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Scott D. Seligman
A true story of money, murder, gambling, prostitution and opium: the
Chinese gang wars that engulfed New York’s Chinatown from the 1890s
through the 1930s.
Nothing had worked. Not threats or negotiations, not shutting down
the betting parlors or opium dens, not house-to-house searches or
throwing Chinese offenders into prison. Not even executing them. New York's
District Attorney was running out of ideas and more people were dying
every day, as the weapons of choice evolved from hatchets and meat
cleavers to pistols, automatic weapons and even bombs.
New York City‘s Chinatown in 1925.
The Chinese in turn of the century New York were mostly immigrant
peasants and shopkeepers who worked as laundrymen, cigar makers and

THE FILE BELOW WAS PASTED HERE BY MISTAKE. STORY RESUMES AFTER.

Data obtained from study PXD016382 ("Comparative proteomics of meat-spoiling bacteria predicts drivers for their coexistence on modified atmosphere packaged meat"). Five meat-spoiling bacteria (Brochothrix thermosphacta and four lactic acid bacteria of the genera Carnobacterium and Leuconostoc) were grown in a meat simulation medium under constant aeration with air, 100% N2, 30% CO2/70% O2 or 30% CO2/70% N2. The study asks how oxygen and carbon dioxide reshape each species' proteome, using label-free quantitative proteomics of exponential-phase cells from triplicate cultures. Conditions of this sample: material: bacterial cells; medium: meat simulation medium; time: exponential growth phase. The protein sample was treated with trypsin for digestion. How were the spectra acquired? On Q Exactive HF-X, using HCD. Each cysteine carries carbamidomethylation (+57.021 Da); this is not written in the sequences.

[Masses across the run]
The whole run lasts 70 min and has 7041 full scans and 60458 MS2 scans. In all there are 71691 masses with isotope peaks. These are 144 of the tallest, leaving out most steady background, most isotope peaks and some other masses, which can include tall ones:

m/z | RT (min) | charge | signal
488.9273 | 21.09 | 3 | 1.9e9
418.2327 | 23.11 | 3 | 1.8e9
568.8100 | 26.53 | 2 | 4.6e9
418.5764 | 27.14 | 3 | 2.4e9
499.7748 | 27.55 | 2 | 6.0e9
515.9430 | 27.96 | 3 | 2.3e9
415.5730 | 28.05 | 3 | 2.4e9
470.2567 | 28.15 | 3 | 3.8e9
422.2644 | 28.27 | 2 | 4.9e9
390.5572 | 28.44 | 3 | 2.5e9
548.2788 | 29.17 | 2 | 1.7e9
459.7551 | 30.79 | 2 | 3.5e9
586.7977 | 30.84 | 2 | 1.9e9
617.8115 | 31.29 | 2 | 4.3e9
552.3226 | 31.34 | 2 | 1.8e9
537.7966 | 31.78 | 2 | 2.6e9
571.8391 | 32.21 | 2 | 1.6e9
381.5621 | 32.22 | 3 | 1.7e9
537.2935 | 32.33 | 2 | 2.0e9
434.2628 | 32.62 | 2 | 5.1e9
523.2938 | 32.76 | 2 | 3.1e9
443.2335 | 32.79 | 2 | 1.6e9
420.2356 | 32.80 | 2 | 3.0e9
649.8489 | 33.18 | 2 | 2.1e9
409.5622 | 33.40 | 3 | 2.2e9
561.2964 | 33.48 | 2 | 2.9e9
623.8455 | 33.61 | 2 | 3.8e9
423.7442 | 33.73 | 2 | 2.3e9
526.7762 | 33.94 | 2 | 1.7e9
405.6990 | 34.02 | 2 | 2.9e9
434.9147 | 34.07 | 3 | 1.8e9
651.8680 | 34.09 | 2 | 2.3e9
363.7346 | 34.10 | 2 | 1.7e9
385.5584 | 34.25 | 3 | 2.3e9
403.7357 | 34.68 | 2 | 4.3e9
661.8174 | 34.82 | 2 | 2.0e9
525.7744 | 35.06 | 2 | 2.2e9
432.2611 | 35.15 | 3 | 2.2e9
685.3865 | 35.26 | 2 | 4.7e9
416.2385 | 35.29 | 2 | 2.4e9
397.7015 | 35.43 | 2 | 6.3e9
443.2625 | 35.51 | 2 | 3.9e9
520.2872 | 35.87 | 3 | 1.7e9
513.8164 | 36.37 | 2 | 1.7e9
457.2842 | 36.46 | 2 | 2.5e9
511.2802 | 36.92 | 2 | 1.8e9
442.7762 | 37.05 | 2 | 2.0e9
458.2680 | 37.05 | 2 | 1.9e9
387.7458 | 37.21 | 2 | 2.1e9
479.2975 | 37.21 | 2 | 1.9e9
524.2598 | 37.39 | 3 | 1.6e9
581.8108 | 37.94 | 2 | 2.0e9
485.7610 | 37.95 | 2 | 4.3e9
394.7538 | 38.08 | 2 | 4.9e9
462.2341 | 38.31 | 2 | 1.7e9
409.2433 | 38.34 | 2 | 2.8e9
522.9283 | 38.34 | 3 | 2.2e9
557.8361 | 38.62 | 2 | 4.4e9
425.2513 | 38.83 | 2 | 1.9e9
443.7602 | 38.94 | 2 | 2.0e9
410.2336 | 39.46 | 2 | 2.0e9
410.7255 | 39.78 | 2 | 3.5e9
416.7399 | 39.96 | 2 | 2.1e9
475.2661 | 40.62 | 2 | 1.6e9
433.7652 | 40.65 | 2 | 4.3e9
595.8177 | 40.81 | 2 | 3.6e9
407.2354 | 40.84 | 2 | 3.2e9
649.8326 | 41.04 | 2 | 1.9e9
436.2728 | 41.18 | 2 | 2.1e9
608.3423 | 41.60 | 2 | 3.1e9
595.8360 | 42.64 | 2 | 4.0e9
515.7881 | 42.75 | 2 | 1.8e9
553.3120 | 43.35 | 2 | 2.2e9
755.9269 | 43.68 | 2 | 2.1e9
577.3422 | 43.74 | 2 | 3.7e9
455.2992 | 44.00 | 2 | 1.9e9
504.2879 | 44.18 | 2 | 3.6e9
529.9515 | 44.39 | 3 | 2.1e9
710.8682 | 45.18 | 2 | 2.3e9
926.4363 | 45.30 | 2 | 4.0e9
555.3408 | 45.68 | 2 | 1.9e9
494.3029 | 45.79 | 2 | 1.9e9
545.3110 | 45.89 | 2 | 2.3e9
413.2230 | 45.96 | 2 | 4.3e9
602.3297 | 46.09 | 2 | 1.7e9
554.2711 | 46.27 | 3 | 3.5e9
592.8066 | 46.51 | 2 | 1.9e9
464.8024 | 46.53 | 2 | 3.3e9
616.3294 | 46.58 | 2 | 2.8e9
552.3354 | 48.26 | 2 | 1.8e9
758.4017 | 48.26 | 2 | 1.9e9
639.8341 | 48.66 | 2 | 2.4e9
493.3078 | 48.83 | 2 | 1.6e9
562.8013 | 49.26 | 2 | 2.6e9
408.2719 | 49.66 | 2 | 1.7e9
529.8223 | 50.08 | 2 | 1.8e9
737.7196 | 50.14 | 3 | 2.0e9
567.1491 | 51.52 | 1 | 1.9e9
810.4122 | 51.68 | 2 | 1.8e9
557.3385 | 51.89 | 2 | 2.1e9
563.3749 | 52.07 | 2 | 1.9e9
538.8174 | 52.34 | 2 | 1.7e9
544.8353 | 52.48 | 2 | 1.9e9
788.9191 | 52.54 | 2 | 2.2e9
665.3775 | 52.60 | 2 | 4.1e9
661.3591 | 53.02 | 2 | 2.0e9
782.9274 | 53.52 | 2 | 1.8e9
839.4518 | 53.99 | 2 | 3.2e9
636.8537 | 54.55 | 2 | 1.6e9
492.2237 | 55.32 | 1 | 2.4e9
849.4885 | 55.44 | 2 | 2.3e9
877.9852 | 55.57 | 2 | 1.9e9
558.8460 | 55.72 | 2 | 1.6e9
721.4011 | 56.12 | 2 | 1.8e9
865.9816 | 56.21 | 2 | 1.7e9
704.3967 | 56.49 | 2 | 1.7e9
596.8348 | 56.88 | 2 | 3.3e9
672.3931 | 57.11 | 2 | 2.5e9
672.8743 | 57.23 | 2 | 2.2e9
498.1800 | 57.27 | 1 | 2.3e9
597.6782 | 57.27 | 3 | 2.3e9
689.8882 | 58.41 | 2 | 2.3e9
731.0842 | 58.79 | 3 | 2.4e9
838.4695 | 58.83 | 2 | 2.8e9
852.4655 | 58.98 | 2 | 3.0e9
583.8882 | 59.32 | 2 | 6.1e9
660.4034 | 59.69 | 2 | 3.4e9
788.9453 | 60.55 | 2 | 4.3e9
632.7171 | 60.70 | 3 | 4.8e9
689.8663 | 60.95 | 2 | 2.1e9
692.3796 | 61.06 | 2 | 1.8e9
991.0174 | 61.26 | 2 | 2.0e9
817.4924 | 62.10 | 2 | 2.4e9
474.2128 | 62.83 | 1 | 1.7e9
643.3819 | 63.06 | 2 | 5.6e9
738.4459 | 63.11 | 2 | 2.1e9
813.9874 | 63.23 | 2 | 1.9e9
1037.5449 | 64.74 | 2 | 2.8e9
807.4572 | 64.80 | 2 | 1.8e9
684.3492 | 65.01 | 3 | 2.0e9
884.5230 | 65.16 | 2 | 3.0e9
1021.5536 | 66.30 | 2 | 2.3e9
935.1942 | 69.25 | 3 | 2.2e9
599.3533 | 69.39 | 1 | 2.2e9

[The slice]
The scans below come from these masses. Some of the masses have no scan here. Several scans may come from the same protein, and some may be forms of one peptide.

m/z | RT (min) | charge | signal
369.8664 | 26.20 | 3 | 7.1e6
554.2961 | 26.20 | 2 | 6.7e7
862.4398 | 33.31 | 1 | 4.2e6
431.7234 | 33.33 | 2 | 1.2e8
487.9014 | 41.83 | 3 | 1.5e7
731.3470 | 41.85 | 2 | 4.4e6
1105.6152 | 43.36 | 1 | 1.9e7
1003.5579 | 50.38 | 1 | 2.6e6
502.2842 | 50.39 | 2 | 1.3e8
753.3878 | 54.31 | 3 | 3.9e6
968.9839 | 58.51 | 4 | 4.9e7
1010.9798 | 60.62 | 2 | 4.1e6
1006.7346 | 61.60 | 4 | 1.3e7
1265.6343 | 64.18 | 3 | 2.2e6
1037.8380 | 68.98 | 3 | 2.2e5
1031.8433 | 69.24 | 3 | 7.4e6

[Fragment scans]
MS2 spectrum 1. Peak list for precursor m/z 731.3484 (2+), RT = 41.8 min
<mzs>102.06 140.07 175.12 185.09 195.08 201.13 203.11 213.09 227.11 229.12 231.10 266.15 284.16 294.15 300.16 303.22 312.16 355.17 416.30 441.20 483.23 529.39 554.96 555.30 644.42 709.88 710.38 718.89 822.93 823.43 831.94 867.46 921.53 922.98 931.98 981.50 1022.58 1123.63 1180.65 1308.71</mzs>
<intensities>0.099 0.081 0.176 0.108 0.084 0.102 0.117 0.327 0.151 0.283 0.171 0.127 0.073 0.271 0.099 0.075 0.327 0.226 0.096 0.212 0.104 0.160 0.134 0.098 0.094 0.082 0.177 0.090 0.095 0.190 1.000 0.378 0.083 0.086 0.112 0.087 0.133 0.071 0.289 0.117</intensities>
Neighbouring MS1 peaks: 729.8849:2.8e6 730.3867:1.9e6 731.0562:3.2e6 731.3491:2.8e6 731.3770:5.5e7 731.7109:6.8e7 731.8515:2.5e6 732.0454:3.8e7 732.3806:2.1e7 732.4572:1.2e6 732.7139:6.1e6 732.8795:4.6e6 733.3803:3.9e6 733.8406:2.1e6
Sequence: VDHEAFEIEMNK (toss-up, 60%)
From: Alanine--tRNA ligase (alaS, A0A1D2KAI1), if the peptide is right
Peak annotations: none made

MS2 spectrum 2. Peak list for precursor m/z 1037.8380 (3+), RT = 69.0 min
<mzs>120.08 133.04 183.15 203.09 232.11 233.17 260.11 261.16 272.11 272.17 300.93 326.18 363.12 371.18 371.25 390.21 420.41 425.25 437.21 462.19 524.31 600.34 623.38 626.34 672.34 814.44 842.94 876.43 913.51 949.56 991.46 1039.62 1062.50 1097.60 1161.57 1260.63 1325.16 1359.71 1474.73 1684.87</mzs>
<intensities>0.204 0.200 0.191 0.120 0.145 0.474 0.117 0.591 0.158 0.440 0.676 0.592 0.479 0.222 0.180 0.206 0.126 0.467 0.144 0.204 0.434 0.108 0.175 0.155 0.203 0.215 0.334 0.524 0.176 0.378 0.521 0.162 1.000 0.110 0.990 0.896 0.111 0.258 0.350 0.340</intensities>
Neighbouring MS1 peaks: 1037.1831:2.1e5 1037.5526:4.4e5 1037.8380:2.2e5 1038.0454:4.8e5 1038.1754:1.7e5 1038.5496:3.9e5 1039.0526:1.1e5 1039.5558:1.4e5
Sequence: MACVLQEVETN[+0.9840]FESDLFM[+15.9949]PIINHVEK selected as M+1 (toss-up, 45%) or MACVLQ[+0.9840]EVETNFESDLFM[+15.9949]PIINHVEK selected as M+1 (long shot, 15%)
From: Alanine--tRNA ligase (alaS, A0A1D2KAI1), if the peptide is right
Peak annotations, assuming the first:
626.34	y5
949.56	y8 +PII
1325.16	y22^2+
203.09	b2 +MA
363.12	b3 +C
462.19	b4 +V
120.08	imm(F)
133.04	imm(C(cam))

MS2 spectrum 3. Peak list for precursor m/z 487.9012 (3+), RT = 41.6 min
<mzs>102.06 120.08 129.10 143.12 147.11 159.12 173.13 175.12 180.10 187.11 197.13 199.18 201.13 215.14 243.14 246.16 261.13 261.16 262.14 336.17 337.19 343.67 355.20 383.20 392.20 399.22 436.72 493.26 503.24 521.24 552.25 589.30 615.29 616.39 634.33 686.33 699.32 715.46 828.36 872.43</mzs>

domestics. They gravitated to lower Manhattan and lived as Chinese
an existence as possible, their few diversions available, but illegal. It didn’t take
long before one resourceful merchant saw a golden opportunity to
feather his nest by positioning himself squarely between the vice
dens and the police charged with shutting them down.
Tong Wars is historical true-crime set against the perfect
landscape: Tammany-era New York City. Representatives of rival tongs
(secret societies) corner the various vice markets using admirably
creative strategies. The city government was already corrupt from
top to bottom, so once one tong began taxing the gambling dens and
paying off the authorities, a rival, jealously eyeing their
lucrative franchise, co-opted a local reformist group to help
eliminate them. Pretty soon Chinese were slaughtering one another in
the streets, inaugurating a succession of wars.
The book roars through three decades of turmoil, with characters
ranging from gangsters and drug lords to reformers and do-gooders to
judges, prosecutors, cops, and pols of every stripe and color. A
true story set in Prohibition-era Manhattan a generation after
Gangs of New York, but fought on the very same turf.